Is the brood pattern within a honey bee colony a reliable indicator of queen quality?

Kathleen V. Lee, Michael Goblirsch, Erin McDermott, David R. Tarpy, Marla Spivak

Research output: Contribution to journalArticle

4 Scopus citations


Failure of the queen is often identified as a leading cause of honey bee colony mortality. However, the factors that can contribute to “queen failure” are poorly defined and often misunderstood. We studied one specific sign attributed to queen failure: poor brood pattern. In 2016 and 2017, we identified pairs of colonies with “good” and “poor” brood patterns in commercial beekeeping operations and used standard metrics to assess queen and colony health. We found no queen quality measures reliably associated with poor-brood colonies. In the second year (2017), we exchanged queens between colony pairs (n = 21): a queen from a poor-brood colony was introduced into a good-brood colony and vice versa. We observed that brood patterns of queens originally from poor-brood colonies significantly improved after placement into a good-brood colony after 21 days, suggesting factors other than the queen contributed to brood pattern. Our study challenges the notion that brood pattern alone is sufficient to judge queen quality. Our results emphasize the challenges in determining the root source for problems related to the queen when assessing honey bee colony health.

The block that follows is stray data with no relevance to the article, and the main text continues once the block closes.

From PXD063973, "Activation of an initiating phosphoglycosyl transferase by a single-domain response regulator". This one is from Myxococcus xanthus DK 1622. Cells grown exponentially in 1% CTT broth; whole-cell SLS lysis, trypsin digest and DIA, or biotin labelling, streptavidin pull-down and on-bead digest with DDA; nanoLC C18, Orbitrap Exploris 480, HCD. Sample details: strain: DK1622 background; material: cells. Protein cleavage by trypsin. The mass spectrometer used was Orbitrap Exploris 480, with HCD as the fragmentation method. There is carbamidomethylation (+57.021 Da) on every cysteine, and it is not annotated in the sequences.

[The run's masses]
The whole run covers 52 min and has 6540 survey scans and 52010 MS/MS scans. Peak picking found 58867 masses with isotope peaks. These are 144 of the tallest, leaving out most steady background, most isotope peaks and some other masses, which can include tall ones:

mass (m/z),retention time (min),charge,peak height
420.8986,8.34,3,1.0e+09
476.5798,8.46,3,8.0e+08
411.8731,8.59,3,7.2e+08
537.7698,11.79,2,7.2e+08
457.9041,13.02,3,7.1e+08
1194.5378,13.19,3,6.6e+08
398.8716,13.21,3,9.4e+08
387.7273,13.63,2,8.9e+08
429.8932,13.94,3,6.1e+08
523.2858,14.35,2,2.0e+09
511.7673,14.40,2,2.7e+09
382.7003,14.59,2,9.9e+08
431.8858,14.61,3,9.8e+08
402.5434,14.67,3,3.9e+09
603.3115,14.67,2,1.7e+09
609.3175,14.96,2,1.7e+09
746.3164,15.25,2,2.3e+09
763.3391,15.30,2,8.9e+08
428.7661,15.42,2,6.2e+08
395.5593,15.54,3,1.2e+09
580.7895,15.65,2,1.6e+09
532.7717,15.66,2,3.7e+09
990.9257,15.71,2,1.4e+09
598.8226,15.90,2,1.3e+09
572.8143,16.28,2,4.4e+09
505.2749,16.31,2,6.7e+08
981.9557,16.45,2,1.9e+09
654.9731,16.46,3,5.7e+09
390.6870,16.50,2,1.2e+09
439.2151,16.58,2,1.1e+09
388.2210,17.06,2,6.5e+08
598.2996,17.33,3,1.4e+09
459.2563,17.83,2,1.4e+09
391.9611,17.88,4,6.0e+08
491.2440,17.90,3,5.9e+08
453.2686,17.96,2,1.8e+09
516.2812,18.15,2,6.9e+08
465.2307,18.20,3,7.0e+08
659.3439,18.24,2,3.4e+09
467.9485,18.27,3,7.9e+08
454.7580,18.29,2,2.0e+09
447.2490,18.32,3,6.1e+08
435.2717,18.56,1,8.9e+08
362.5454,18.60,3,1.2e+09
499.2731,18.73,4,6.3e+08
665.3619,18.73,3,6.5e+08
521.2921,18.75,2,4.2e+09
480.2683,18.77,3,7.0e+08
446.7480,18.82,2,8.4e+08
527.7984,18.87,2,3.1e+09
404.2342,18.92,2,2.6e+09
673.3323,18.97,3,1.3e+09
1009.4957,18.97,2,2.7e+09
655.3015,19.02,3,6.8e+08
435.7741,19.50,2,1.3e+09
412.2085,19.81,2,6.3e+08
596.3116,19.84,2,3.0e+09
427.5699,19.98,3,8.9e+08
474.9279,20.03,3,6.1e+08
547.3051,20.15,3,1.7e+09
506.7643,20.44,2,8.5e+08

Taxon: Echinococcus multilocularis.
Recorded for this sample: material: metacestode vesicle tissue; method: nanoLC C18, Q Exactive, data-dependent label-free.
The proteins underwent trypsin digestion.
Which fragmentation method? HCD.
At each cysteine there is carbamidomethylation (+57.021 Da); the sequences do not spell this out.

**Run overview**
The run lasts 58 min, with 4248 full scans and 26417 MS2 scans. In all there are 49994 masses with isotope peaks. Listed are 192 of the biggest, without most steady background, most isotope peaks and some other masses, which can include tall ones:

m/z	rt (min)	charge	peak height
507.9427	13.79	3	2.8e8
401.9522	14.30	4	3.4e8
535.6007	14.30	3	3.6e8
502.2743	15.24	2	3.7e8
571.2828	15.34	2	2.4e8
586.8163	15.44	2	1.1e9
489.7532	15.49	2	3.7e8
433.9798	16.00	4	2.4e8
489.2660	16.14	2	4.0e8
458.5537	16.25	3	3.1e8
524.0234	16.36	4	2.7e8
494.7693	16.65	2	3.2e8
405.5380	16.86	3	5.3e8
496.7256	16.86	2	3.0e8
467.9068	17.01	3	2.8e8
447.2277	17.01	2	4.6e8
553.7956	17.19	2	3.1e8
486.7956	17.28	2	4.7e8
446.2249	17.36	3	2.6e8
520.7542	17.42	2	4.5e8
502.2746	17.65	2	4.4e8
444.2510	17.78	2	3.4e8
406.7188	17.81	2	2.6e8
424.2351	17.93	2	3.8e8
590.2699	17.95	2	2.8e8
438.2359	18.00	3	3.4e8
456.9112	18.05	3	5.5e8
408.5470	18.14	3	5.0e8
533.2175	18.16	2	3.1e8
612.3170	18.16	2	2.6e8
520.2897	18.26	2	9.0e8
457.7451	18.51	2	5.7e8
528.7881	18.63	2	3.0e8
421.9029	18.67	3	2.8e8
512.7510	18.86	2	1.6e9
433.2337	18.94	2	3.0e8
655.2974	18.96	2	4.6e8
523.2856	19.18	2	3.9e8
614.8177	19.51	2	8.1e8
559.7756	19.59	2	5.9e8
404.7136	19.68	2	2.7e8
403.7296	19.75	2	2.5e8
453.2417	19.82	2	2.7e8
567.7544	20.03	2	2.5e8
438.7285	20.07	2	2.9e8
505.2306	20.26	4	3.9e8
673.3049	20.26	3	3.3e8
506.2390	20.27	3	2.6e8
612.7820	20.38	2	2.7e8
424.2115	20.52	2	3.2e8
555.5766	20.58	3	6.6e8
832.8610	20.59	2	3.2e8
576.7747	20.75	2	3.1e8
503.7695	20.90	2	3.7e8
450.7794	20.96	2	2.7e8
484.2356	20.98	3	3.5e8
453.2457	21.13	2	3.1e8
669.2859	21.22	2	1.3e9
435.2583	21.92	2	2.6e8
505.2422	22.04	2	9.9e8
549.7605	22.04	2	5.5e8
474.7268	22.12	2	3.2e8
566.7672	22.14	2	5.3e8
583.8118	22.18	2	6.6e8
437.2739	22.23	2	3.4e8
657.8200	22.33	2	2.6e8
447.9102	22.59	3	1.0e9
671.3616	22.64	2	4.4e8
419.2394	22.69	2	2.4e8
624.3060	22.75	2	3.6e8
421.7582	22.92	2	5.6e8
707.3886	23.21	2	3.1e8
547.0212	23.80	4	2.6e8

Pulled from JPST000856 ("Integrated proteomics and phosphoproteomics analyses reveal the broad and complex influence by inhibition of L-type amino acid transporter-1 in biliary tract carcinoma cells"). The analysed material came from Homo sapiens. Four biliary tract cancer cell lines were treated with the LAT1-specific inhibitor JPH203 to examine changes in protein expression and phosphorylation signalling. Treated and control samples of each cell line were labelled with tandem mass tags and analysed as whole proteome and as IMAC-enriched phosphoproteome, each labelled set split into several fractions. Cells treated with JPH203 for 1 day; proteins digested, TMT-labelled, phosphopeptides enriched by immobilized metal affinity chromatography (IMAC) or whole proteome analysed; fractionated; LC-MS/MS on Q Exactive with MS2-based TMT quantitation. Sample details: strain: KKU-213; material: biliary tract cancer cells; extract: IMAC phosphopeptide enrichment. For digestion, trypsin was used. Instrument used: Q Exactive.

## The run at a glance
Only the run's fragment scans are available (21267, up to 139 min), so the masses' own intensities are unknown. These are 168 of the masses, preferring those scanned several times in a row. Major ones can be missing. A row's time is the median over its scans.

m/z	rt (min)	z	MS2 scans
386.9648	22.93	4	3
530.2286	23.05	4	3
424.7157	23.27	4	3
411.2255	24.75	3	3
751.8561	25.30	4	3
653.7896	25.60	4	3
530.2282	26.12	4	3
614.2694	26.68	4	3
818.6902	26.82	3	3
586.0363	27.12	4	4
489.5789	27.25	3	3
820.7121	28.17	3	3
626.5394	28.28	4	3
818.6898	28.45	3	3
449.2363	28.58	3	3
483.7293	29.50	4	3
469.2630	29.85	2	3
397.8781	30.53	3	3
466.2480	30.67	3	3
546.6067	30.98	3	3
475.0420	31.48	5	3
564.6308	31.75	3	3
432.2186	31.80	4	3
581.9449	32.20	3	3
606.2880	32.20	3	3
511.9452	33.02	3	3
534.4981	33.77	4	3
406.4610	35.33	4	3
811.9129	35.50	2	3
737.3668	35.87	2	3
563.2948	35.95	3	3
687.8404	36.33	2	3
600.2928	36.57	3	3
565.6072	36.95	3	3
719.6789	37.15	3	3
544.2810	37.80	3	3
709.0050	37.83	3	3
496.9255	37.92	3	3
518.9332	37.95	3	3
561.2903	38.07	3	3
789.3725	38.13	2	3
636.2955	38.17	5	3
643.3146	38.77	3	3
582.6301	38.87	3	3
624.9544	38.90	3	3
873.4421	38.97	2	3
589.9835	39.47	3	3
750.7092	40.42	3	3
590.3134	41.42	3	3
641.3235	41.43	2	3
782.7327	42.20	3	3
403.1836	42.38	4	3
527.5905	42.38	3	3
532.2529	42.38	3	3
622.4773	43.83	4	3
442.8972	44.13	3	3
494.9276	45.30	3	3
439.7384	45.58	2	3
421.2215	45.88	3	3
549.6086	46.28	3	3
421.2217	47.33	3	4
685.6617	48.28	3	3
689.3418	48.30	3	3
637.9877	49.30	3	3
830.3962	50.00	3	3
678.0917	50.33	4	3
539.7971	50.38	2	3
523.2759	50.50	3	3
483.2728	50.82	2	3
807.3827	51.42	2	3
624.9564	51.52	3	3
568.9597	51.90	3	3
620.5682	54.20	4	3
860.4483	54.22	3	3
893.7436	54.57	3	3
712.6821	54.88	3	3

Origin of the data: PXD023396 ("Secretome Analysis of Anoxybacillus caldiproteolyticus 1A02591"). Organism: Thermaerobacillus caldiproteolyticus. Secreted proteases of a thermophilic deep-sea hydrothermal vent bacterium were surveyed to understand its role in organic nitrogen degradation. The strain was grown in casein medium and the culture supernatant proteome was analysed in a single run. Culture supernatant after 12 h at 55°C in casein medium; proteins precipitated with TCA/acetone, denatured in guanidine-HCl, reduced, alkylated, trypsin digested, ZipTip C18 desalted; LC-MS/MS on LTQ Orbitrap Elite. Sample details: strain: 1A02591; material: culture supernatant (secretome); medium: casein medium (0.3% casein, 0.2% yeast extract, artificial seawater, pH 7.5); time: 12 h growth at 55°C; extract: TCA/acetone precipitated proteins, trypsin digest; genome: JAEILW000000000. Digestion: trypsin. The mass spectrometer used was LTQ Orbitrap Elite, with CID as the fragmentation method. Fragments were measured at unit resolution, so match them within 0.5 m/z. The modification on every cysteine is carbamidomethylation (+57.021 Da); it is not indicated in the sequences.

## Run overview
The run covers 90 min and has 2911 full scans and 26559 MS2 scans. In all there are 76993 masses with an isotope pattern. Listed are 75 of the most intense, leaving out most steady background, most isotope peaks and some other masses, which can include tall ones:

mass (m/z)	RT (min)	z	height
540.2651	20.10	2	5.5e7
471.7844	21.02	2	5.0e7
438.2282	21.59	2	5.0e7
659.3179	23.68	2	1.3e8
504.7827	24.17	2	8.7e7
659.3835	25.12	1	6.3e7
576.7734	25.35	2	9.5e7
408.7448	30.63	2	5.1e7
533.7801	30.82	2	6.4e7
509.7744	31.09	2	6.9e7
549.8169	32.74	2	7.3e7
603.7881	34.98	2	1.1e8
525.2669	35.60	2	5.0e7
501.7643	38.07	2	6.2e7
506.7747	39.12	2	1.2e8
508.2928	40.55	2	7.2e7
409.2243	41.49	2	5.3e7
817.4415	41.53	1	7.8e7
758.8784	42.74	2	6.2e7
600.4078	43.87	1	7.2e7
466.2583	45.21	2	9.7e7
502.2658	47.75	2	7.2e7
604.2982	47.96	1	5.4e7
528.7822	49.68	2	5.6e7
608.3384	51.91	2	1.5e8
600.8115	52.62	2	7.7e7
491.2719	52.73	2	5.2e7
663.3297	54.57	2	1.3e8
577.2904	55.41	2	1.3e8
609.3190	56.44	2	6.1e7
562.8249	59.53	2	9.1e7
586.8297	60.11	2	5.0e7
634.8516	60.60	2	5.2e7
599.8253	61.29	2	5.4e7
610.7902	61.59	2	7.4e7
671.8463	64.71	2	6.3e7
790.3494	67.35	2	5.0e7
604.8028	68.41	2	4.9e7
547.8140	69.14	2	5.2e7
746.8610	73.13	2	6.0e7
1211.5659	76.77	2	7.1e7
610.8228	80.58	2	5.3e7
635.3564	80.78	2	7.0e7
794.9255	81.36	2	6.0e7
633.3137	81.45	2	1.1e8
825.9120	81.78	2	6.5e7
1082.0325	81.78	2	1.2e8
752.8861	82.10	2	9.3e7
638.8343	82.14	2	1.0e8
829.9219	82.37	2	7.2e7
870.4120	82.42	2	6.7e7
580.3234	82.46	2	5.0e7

Original languageEnglish (US)
Article number12
Issue number1
StatePublished - Jan 1 2019



  • Apis mellifera
  • Beekeeping
  • Brood pattern
  • Colony health
  • Parasites and pathogens
  • Pesticides
  • Queen
  • Queen quality

PubMed: MeSH publication types

  • Journal Article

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